While we plan for fieldwork later this summer, some of our team members have also been busy in the lab with triaxial testing to characterise the mechanical properties of pumiceous sands and tephras. These tests will tell us more about the conditions under which the tephras in our lake cores have liquefied.
In recognition of having submitted the first of our papers from the project, and a lot of hard work thus far, our group and supporters met for a special lunch last Friday (13 Aug).
Triaxial tests in the lab, led by Danche, got underway earlier this week – though these are now on hold with the latest lockdown! There is plenty to do from home, however. The team are working on abstracts for the forthcoming Geoscience Society of NZ annual conference at Massey University (Palmerston North) later this year, and on the first report to our Marsden funders. As we head into spring, we are also looking forward to resuming our fieldwork.
Our first newsletter update on research progress went out to colleagues and stakeholders this month. A copy can be found below.
Last week we also had a visit from Auckland-based team member Professor Rolando Orense for our first in-person meeting, before he gave a New Zealand Geotechnical Society presentation.
Late last month, the Tephra Seismites team went to visit one of our field sites and collect tephra samples for lab testing, to better understand how and why they might liquefy in an earthquake.
We found Tuhua (Mayor Island) tephra (7.6 cal ka) and Mamaku tephra from the Okataina caldera (8.0 cal ka), which are the upper and lower tephras respectively in the photo below. Jordanka will be using these in her geomechanical tests.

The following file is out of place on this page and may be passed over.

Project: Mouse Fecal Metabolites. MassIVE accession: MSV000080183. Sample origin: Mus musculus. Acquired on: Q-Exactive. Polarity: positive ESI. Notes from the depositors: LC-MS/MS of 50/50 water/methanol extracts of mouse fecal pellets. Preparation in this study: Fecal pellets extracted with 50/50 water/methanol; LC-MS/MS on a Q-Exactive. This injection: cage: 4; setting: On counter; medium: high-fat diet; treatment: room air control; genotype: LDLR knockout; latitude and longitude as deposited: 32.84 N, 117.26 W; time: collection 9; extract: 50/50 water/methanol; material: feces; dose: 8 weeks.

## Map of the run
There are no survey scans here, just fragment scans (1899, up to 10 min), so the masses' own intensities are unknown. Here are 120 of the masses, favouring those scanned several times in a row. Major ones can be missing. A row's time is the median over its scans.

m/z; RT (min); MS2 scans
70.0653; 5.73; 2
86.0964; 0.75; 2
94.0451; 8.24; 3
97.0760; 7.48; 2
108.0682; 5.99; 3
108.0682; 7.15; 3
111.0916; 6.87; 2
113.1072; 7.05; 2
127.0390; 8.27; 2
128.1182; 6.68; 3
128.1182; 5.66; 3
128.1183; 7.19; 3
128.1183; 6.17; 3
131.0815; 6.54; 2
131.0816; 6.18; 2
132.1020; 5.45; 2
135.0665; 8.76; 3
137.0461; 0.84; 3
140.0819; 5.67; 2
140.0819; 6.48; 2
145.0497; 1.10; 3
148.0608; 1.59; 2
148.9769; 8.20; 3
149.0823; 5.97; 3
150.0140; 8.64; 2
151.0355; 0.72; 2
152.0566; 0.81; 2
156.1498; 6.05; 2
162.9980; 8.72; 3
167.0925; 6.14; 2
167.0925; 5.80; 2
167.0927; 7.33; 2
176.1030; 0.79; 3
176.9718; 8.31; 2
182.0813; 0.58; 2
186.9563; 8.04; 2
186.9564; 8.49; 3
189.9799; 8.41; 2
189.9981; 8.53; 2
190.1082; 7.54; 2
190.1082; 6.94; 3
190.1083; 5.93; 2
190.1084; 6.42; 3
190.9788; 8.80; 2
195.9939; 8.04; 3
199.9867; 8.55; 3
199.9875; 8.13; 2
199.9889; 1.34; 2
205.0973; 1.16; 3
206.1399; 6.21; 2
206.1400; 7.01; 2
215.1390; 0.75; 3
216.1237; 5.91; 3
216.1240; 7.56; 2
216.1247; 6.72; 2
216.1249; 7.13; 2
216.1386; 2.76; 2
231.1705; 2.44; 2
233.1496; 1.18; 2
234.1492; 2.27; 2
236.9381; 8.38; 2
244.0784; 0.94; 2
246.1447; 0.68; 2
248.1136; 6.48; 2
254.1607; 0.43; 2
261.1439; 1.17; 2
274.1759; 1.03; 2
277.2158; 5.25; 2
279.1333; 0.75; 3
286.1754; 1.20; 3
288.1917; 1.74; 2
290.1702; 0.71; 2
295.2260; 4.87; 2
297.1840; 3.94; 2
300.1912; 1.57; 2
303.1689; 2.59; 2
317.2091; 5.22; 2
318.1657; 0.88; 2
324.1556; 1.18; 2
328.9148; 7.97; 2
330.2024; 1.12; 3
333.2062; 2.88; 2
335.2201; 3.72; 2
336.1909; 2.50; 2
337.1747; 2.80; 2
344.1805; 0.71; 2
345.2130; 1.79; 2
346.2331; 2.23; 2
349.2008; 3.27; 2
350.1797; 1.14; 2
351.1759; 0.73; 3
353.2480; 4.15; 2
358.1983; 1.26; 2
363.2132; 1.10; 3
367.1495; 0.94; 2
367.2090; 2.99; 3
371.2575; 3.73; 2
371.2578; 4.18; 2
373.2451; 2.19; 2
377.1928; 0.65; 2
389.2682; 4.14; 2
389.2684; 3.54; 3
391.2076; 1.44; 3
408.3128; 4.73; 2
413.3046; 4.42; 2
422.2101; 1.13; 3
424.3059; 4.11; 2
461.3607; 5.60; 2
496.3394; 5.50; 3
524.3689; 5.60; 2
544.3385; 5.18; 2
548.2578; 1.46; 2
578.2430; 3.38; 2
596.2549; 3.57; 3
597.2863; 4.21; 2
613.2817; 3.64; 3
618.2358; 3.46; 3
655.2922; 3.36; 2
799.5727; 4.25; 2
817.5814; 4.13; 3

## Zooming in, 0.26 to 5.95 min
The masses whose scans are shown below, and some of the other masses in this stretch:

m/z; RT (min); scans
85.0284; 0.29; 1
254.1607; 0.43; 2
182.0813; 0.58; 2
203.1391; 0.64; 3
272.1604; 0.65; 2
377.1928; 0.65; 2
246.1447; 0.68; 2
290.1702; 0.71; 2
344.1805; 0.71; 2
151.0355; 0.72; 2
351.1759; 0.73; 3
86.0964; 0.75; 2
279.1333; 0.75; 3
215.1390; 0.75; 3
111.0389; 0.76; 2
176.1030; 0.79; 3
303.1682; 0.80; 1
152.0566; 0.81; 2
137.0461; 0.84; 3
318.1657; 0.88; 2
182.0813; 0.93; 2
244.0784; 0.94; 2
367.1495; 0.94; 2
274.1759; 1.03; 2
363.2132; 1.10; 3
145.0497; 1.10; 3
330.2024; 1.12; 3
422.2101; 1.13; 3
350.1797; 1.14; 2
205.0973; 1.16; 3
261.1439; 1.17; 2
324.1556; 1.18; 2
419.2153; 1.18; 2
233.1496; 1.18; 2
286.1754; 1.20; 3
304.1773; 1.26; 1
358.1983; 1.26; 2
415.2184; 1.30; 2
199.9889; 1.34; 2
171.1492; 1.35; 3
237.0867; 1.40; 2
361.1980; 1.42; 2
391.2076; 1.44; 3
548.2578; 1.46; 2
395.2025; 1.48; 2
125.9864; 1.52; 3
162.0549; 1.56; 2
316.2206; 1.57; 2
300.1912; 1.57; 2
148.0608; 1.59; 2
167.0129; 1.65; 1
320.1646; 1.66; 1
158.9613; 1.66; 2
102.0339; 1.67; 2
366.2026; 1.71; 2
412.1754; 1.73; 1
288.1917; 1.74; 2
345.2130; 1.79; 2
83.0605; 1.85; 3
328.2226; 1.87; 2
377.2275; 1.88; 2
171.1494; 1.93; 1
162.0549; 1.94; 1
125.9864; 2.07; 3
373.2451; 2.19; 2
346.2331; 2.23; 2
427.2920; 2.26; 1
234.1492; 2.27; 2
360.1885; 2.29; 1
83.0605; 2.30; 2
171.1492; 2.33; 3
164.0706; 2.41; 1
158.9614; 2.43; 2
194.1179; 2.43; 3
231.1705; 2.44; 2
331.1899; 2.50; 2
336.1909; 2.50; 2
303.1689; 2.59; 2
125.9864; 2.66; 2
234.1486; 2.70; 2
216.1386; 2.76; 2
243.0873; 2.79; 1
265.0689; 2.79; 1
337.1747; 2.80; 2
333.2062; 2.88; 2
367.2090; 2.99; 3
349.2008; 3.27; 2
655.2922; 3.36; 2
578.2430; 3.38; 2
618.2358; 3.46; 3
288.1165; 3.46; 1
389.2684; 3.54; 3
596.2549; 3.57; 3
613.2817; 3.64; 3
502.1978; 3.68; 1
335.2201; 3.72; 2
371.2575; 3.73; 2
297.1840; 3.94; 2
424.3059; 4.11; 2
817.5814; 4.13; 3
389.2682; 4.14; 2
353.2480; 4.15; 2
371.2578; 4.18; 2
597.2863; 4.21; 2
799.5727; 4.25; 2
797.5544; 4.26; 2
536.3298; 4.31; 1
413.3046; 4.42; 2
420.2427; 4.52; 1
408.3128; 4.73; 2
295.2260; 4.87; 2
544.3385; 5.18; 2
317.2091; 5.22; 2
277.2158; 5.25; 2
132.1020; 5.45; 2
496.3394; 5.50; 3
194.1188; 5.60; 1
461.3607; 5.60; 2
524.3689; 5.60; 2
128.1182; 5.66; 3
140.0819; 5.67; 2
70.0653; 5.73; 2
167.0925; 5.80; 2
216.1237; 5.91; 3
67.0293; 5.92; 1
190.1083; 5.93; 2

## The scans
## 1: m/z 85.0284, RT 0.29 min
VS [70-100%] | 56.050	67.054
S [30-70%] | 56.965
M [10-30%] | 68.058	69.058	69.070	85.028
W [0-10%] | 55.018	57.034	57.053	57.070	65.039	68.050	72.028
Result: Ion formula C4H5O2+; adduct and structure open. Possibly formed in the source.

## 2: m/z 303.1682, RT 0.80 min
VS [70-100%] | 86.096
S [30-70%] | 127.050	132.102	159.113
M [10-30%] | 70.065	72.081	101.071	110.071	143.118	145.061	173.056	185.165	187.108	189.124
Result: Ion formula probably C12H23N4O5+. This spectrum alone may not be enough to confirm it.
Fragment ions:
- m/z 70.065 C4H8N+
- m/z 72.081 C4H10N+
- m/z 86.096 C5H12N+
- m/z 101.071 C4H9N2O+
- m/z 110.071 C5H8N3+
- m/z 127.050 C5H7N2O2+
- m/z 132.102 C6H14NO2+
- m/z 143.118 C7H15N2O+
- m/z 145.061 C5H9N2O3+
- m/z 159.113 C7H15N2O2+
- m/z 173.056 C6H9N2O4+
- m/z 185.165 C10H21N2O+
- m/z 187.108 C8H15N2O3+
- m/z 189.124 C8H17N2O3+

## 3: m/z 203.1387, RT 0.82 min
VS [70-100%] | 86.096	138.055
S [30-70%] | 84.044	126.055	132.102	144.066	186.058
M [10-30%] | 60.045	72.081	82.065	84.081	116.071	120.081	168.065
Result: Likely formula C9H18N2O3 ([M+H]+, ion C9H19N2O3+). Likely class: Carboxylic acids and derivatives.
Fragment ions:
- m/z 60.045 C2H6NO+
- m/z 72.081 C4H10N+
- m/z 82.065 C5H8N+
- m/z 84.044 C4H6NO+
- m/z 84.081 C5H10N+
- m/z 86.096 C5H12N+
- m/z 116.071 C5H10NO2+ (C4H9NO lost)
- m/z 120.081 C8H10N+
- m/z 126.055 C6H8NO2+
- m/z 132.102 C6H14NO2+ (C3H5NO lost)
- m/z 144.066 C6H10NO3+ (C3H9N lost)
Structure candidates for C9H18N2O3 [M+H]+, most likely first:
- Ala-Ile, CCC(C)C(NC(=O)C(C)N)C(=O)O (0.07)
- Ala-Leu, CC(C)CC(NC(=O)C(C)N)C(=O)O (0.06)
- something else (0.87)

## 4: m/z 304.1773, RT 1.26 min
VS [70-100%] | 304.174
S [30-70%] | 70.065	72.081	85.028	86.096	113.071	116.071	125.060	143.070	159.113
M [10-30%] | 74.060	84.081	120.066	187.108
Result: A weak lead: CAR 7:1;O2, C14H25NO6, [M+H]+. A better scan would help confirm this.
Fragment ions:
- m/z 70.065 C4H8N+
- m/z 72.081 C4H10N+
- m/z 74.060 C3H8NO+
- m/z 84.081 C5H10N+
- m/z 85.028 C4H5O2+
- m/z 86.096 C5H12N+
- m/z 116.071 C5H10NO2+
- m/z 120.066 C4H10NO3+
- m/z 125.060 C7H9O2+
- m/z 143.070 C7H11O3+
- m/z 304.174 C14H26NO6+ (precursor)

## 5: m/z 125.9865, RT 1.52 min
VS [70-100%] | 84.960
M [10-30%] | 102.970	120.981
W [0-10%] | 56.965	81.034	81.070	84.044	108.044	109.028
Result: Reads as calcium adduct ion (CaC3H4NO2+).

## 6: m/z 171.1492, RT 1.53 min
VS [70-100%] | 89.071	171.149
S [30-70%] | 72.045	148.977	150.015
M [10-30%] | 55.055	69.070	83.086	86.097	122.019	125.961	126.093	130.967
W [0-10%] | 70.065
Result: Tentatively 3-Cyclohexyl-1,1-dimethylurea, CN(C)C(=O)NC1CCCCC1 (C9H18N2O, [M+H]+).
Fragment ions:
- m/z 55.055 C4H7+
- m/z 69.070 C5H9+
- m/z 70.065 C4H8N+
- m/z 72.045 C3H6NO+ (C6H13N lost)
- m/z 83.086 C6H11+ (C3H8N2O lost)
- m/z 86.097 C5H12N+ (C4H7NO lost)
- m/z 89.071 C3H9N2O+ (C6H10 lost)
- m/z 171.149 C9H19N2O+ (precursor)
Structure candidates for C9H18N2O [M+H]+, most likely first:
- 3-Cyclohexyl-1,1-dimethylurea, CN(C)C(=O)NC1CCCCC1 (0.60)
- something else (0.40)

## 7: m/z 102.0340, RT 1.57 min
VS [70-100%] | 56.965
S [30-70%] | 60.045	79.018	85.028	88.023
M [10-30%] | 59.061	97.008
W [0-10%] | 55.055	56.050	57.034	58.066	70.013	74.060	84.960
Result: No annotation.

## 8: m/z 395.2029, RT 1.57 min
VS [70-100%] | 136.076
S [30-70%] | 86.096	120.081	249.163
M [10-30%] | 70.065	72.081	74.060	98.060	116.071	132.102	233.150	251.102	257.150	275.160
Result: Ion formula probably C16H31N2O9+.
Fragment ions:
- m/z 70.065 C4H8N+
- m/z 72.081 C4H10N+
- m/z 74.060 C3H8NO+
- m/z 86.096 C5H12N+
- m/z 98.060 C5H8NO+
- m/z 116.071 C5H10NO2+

We are looking for a doctoral student to join our team, for a project on characterising and using liquefied lacustrine tephra layers to evaluate paleoearthquakes and seismic hazard in the Hamilton lowlands.
The PhD project will involve (1) lake coring; (2) interpreting CT and micro-CT images of liquefaction of tephra layers in lake cores; (3) developing methods to characterise the liquefied tephra layers (tephra seismites) quantitatively in 3D (geometric morphometrics); (4) analysing spatial patterns of the seismites; and (5) evaluating paleoseismicity and hazards in and beyond Hamilton.
More information is available through the University of Waikato website here.
From the week beginning 15 February, 2021, we have been taking part in a joint project investigating the newly discovered Te Puninga Fault near Morrinsville. This fault is the closest to the Hamilton Basin and so we are trying to work out if activity on the Te Puninga Fault may have impacted on Hamilton Basin, where we suggest the liquefaction of lacustrine tephra layers (tephra seismites) has been caused largely by activity on one or more of the local Hamilton Basin faults. By studying the Te Puninga Fault we plan to test this idea.
The work on the Te Puninga Fault is jointly funded by an EQC project entitled “Paleoseismology of the newly discovered Te Puninga Fault, Hauraki Plains”, and our Marsden Fund project associated with paleoseismicity of the Hamilton lowlands.
Directed by palaeoseismologist Dr Pilar Villamor (GNS Science), three large trenches were opened on two different strands of the fault scarp that runs essentially north-south (roughly parallel to SH 27) a few kilometres to the northeast of Morrinsville. Others involved in the trenching work included Drs Kelvin Berryman and Kate Clark (GNS Science) along with Waikato-based geoscientists David Lowe, Vicki Moon, Alan Hogg, and Joshua Hughes. Joshua has joined the tephra seismites team to work on the Te Puninga Fault as part of his University of Waikato graduate studies (2021-22).
The fault and trenching made national news coverage including the entire front page of the Waikato Times (19 Feb 2021) and TV news items including Joshua speaking on One News. See the following links for more: Stuff news;
this video, and this article in Newshub.